Celebrated artist Alberto Giacometti once said, “The object of art is not to reproduce reality, but to create a reality of the same intensity.” Giacometti was an artist noted for his abstraction and deconstruction of the human form, which he depicted through a multitude of sculptures, paintings and drawings in elongated shape and scumbled lines. Figurative paintings and portraiture are nothing new, yet subgenres of portraiture continue to emerge, survive and move us. The common phrase “Beauty is in the eye of the beholder” aptly applies, and the activation of perception, observation and process are represented in beautiful and intricate ways in the four contemporary artists whose work is featured here. Featured artists include: Karim Hamid, Colin Chillag, Borondo and Angela Fraleigh.
Karim Hamid is a Rhode Island based painter whose works center on the female form and are centrally informed by the intangible psychological interaction of observation and “the male gaze.” Working with distortion on the form itself, Hamid takes it a step further by then also deconstructing his development of the painting, seemingly in examination of himself as the observer. About this Hamid says, “While the imagery is often distorted or exaggerated in my work, I also expect my work to express itself within its own polemical and painterly distortion of that distortion. It is about the thing/person being observed, as well as the method of being observed.” Hamid’s use of color and the aggression of crisp line juxtaposed with generalized shapes make his works a diverse terrain in which the grotesque and the deliciously graceful meld into a solid whole.
Colin Chillag is a painter who has mastered the balancing of filthy and clean in his work into flawless compositions that brilliantly activate swatches of color studies, scribbles and notes into necessary parts of the whole. Based out of Arizona, Chillag captures the blown out crisp desert light so well in his portraits, of which the completed areas are immensely photorealistic. When viewed in person one can see how textural they become- unexpected swirls and intentional fingerprints become visible on the surface of oil paint so thick it is nearly sculptural. The unfinished areas lend a paint-by-number quality to the paintings, drawing viewers into the process of the imagery taking shape. Certain paintings even bear notes the artist makes to himself, such as a curator’s phone number jotted down on the canvas, drawing the viewer further into the artist’s studio process, the thoughts and small moments behind the scenes.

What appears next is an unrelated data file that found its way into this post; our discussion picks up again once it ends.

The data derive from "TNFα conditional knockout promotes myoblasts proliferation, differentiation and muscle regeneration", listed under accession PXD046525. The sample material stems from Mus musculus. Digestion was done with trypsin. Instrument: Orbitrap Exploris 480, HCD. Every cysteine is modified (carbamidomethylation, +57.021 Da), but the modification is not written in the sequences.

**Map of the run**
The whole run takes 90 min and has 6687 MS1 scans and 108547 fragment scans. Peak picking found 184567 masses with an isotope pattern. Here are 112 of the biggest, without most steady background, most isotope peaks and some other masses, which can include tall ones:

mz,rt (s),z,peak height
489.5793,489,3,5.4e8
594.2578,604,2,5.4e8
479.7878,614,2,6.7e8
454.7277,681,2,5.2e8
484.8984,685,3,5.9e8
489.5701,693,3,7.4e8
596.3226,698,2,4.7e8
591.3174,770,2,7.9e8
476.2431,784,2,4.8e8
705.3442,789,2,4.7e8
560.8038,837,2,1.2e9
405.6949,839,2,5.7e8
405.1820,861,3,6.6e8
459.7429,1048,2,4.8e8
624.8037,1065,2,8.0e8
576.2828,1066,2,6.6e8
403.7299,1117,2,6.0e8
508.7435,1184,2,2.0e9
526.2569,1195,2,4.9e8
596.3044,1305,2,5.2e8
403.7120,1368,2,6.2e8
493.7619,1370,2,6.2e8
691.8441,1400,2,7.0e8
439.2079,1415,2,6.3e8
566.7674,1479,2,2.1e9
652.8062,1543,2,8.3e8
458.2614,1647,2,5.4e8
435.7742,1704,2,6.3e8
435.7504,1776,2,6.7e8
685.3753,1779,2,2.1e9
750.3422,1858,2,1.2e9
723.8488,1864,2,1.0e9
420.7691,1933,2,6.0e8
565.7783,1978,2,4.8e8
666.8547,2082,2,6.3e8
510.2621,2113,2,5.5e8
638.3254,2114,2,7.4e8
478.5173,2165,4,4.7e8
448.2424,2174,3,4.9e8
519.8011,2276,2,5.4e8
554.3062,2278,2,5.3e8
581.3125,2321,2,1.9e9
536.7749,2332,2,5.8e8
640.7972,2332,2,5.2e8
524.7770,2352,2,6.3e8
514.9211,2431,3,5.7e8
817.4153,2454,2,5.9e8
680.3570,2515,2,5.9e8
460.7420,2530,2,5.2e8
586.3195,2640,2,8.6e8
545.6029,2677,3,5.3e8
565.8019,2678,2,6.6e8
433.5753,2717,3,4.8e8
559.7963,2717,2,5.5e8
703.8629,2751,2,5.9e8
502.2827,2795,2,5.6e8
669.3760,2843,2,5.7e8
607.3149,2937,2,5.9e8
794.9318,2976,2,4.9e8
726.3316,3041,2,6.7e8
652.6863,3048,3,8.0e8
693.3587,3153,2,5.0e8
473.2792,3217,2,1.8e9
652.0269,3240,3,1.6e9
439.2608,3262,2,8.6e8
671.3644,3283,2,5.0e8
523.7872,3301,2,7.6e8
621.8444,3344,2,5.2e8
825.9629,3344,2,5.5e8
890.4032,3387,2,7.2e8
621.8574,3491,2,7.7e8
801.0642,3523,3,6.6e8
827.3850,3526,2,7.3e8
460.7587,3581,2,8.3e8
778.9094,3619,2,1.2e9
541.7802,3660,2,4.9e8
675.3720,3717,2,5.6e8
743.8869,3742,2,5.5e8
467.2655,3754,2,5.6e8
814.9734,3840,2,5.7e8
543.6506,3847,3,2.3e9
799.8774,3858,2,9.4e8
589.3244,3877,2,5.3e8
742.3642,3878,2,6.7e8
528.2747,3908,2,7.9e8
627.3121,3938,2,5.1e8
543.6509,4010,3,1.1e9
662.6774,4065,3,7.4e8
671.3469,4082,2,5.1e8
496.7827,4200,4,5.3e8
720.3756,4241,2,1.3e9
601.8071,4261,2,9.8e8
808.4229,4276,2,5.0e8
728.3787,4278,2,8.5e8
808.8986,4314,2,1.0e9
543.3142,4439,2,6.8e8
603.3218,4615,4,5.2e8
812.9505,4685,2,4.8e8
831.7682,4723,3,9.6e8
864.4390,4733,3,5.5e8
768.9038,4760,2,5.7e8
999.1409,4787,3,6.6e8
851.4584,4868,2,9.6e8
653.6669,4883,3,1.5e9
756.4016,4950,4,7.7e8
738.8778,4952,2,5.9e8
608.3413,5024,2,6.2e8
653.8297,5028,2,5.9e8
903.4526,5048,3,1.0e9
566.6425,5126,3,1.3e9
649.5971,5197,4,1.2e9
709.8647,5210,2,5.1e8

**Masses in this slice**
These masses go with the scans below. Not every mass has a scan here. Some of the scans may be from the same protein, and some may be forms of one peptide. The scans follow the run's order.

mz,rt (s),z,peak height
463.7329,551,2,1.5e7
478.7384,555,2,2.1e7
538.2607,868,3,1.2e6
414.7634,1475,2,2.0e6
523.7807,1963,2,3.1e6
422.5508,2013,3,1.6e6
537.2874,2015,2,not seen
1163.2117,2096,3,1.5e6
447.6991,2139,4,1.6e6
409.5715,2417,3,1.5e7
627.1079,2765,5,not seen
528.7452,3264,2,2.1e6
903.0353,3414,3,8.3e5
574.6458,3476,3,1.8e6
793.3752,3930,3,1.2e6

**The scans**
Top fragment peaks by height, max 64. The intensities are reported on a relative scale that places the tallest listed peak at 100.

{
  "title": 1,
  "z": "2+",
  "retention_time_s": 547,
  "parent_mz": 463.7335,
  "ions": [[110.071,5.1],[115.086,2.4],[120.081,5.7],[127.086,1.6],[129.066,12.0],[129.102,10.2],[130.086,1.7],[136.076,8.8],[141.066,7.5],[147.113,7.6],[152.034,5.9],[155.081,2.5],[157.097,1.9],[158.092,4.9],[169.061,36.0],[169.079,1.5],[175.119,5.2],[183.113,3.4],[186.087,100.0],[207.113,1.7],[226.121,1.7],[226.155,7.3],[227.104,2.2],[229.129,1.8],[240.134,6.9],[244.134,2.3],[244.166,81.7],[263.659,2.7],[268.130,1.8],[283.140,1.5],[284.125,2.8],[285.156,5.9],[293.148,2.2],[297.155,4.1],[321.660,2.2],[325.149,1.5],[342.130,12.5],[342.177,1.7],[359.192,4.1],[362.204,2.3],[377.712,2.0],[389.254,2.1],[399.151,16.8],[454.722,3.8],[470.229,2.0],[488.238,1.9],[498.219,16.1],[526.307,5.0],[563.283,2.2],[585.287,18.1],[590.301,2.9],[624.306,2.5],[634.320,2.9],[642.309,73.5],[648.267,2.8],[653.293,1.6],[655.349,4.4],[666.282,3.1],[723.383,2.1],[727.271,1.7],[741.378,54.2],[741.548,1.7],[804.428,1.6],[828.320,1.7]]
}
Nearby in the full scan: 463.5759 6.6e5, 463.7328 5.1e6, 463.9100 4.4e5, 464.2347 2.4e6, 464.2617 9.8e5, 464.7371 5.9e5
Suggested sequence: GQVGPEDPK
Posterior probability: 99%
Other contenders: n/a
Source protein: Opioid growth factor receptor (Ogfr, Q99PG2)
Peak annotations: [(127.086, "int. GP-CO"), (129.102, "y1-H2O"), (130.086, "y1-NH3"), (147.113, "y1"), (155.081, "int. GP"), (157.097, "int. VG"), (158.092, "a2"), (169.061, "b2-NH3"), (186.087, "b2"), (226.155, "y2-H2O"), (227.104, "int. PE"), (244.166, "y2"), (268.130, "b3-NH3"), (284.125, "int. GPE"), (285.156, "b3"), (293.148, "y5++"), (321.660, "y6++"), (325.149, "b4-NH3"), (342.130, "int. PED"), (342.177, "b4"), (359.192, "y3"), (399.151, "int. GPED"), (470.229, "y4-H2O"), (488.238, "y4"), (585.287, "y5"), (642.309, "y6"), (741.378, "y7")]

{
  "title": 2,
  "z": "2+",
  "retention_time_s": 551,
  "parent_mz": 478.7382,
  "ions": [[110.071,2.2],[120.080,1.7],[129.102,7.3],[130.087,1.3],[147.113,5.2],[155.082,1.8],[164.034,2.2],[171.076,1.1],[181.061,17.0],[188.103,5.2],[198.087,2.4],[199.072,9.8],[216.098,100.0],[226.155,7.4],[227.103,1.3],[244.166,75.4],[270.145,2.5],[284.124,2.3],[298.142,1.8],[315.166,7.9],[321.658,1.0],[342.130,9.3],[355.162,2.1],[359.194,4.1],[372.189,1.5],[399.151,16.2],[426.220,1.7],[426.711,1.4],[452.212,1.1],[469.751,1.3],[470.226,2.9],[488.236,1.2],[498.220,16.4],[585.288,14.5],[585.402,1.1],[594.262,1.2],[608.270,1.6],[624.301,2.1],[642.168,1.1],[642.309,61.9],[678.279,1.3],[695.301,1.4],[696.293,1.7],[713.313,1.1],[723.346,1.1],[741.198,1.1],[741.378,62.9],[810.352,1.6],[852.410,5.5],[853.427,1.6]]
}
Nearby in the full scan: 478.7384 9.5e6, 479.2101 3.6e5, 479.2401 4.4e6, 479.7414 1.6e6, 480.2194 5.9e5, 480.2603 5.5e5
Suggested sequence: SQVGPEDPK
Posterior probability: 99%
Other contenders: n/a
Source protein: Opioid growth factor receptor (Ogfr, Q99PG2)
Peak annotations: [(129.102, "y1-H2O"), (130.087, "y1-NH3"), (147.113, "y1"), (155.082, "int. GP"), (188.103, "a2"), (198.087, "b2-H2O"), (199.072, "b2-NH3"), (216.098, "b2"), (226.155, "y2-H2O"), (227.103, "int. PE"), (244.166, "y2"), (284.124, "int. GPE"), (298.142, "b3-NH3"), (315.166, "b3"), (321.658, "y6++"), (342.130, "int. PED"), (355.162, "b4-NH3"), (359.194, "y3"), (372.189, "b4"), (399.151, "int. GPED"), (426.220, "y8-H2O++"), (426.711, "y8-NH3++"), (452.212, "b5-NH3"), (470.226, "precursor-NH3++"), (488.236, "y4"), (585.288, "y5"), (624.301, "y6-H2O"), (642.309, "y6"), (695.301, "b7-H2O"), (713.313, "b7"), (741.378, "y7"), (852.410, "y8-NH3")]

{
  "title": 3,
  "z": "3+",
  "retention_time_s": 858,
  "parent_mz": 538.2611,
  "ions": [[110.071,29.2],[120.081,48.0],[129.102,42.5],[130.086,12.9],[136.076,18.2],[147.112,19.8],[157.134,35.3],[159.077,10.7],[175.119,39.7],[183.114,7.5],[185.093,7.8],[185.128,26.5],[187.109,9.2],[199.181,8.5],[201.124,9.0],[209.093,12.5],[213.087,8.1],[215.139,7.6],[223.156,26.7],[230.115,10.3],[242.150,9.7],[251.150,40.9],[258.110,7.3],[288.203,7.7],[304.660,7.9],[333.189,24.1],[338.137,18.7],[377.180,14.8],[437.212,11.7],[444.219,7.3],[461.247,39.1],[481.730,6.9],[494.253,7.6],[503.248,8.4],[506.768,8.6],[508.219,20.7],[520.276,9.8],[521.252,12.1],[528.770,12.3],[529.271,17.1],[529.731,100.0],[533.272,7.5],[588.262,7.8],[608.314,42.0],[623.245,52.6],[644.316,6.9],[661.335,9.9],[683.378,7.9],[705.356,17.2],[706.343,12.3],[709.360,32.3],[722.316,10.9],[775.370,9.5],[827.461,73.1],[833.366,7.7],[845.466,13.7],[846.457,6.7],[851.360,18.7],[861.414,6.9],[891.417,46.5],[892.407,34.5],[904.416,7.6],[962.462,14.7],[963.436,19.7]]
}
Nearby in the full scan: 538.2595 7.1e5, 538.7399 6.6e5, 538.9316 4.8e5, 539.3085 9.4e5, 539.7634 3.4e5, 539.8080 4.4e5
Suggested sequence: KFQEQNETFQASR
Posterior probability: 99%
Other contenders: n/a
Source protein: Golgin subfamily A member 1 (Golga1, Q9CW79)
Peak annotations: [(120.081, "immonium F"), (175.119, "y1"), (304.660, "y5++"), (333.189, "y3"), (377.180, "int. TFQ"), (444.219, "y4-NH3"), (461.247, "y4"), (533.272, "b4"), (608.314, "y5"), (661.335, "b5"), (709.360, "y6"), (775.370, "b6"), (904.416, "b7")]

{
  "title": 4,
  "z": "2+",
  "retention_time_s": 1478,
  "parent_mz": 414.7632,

Borondo is a prolific artist based out of Spain who at the young age of 23 has made tremendous strides in bridging two seemingly disconnected genres: abstract portraiture and street art. His psychologically loaded paintings of faces and the human form are highly textural and loose orchestrations of huge brush strokes of paint. Ranging from works that are more monochromatic to other works which involve a wide ranging palette hinting at flesh undertones, Borondo’s works have been executed in a vast variety of environments and pop up across the globe. Between works painted on bus stops, factories and old apartments, to works on plexiglass currently installed at White Walls Gallery in San Francisco in the Graffuturism group exhibition, the varying surfaces, scale and textures of Borondo’s work successfully teeter in between multiple worlds, always delivering a hybrid of poetry and grit .
Angela Fraleigh’s works are dynamic, powerful and energetic depictions wherein the subjects seem to be simultaneously caught in a dance and a struggle with the pigment. In her artist statement she says, “Questioning social constructs of beauty, class, gender and role play, I am interested in the complications of desire, what power people have available to them and how they use that power.” Her works are highly narrative, yet the artist strips away any signifier to the subject’s identity or story and instead pushes the kinetics of human interaction. Her demonstration of physical struggle within the works become mostly psychological and energetic through the presence of the paint and it’s presence as an abstracted entity.